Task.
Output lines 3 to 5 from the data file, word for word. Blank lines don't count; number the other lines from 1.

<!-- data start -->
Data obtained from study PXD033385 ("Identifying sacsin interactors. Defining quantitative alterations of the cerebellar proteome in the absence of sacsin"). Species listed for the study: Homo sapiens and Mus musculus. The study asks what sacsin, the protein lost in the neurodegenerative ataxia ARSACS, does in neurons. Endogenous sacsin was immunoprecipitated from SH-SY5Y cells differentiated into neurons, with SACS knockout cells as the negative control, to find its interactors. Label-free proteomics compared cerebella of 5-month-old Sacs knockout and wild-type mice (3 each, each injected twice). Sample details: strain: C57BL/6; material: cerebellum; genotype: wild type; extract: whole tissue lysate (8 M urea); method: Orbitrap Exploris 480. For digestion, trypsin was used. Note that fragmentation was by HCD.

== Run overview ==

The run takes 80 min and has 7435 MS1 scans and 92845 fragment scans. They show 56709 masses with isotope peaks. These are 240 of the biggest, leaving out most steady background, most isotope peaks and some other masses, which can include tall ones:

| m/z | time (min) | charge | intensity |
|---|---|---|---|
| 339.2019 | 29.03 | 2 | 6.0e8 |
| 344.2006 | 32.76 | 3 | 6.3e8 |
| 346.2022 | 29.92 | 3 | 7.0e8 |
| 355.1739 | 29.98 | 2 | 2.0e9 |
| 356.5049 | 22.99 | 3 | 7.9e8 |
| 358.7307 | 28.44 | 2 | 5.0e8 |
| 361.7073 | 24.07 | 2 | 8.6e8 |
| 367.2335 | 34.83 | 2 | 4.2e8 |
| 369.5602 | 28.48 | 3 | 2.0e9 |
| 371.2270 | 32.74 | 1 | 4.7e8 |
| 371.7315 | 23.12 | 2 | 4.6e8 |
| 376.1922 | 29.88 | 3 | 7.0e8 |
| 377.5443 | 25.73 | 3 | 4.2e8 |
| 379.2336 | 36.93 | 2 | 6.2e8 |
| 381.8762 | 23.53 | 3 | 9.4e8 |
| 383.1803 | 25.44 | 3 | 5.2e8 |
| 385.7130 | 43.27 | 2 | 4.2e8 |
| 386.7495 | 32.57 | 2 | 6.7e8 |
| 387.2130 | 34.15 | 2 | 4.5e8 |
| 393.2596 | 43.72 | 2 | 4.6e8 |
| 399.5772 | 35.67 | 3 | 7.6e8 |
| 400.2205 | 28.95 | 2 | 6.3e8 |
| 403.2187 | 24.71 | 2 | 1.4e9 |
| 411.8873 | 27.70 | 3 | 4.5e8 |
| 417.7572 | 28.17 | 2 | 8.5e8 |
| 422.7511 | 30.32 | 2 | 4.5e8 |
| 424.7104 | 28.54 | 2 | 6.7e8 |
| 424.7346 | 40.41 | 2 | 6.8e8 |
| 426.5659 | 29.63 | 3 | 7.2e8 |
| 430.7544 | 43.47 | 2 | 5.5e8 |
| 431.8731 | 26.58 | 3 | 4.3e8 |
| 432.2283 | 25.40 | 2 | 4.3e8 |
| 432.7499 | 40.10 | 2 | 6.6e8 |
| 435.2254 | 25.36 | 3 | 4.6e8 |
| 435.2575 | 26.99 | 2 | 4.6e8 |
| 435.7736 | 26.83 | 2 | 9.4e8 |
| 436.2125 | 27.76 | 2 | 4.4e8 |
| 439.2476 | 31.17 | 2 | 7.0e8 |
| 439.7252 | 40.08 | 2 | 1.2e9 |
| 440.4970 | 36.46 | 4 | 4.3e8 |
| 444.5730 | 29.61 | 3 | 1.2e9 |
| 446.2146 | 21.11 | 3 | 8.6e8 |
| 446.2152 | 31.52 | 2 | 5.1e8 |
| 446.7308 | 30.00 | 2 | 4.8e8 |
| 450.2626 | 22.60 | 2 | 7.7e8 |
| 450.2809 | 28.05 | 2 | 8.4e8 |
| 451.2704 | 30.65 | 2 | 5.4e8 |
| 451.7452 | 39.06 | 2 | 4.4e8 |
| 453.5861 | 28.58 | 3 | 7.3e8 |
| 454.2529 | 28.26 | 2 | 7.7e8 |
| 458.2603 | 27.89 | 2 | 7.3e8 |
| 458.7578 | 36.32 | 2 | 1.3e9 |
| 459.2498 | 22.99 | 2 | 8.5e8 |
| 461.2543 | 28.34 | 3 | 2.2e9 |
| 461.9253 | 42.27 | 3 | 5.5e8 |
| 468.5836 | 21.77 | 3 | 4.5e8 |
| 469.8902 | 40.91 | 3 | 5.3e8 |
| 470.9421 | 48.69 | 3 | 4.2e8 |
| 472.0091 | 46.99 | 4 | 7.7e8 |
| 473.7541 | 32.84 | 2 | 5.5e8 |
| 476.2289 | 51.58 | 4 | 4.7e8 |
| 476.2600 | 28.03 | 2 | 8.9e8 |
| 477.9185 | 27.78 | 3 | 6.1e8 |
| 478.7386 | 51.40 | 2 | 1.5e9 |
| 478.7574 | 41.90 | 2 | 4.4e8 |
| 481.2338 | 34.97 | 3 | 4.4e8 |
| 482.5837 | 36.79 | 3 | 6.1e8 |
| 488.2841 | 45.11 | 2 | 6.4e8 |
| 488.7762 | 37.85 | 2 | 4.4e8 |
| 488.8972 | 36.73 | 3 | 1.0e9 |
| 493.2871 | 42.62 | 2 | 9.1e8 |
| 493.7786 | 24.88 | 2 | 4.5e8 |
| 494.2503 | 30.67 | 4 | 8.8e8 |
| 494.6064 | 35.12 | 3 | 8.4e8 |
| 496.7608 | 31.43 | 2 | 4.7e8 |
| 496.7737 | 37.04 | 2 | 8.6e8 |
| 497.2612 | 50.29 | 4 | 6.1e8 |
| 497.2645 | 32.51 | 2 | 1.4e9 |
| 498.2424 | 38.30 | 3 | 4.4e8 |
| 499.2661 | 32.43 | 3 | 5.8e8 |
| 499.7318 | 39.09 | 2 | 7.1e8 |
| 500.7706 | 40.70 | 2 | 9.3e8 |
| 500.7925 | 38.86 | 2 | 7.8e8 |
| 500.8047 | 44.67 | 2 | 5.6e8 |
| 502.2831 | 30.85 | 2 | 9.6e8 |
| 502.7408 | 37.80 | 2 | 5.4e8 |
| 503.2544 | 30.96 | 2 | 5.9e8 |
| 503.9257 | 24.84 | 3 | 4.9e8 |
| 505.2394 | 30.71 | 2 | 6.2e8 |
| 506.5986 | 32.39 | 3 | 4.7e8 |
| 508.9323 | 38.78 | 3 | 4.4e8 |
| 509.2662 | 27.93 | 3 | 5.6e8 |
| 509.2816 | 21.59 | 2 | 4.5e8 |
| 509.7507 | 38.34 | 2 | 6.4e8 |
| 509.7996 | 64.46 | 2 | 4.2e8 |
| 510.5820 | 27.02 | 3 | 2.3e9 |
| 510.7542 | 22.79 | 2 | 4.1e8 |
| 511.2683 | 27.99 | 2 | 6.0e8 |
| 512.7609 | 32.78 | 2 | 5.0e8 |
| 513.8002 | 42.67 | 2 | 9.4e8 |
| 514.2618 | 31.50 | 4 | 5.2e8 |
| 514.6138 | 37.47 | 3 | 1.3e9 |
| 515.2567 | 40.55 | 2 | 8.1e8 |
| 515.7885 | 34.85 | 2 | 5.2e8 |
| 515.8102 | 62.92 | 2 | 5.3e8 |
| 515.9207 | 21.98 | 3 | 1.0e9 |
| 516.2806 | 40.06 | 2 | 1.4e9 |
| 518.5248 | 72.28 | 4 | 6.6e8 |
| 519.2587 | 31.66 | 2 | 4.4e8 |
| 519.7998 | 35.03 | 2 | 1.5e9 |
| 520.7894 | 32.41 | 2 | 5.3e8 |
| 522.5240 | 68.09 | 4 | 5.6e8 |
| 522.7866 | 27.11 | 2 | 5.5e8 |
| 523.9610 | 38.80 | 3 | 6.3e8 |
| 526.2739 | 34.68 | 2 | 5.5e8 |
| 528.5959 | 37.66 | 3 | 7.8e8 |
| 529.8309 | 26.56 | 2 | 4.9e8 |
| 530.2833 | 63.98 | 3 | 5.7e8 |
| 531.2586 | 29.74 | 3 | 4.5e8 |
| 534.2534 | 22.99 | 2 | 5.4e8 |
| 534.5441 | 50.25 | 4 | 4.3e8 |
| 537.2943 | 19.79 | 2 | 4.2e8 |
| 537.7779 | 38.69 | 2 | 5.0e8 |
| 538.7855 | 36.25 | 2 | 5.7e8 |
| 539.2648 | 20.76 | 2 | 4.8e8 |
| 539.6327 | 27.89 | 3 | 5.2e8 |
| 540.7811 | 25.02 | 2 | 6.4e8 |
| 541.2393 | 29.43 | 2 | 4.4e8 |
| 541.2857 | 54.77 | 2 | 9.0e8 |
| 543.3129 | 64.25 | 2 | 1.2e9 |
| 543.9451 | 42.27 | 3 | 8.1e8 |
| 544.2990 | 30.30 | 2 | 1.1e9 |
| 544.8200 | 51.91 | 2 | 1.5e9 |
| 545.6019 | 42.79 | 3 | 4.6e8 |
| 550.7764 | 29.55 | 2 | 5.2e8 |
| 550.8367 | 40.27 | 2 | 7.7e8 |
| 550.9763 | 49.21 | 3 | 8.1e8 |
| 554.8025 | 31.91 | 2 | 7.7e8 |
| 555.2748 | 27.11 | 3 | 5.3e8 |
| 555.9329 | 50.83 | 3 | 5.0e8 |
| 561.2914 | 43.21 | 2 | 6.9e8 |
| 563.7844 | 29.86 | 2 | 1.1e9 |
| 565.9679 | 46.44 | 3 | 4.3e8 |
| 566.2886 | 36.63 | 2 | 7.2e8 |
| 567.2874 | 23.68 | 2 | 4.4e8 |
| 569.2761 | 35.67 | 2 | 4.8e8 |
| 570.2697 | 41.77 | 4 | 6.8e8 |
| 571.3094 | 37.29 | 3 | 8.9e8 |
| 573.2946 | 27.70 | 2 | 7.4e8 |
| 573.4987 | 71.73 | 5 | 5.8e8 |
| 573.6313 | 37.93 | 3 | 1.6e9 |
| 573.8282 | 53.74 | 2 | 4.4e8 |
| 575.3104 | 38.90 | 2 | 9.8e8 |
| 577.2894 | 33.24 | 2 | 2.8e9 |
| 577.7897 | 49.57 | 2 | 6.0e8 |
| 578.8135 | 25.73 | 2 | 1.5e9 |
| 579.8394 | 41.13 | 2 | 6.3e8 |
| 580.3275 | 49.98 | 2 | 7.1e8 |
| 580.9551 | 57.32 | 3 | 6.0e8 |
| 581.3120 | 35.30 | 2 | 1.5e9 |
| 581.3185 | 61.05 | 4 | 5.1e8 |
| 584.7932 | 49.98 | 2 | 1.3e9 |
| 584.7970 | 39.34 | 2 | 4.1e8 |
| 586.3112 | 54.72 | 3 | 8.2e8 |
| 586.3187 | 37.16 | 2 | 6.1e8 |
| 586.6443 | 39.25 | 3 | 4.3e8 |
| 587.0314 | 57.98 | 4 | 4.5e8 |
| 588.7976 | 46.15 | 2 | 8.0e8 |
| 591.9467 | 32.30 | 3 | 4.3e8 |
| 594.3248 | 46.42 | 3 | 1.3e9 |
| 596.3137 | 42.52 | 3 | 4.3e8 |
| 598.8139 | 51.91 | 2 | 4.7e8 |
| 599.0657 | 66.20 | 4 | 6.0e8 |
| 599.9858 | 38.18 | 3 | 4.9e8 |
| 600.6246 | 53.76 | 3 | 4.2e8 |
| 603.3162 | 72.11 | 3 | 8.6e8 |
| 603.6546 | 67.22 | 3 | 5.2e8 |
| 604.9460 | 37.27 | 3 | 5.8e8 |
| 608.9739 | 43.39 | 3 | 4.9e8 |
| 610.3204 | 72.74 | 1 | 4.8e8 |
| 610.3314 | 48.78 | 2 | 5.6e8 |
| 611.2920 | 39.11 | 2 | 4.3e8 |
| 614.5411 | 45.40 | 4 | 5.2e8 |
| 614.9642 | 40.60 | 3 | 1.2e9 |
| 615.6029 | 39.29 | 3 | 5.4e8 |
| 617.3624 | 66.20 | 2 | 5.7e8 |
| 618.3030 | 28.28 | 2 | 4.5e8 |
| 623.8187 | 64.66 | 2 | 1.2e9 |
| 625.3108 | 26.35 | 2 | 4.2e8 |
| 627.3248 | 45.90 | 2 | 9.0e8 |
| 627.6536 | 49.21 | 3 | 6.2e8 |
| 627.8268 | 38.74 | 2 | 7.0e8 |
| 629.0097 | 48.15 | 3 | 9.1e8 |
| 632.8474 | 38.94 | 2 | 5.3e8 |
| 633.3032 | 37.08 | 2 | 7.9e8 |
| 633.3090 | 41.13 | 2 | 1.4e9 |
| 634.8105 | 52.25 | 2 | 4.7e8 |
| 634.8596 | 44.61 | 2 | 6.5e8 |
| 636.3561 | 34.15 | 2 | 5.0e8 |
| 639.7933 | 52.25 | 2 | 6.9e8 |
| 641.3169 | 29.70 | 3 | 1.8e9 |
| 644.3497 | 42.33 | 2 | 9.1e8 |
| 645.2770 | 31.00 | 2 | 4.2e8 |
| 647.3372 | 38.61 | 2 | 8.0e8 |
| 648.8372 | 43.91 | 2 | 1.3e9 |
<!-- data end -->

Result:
The run takes 80 min and has 7435 MS1 scans and 92845 fragment scans. They show 56709 masses with isotope peaks. These are 240 of the biggest, leaving out most steady background, most isotope peaks and some other masses, which can include tall ones:

| m/z | time (min) | charge | intensity |
|---|---|---|---|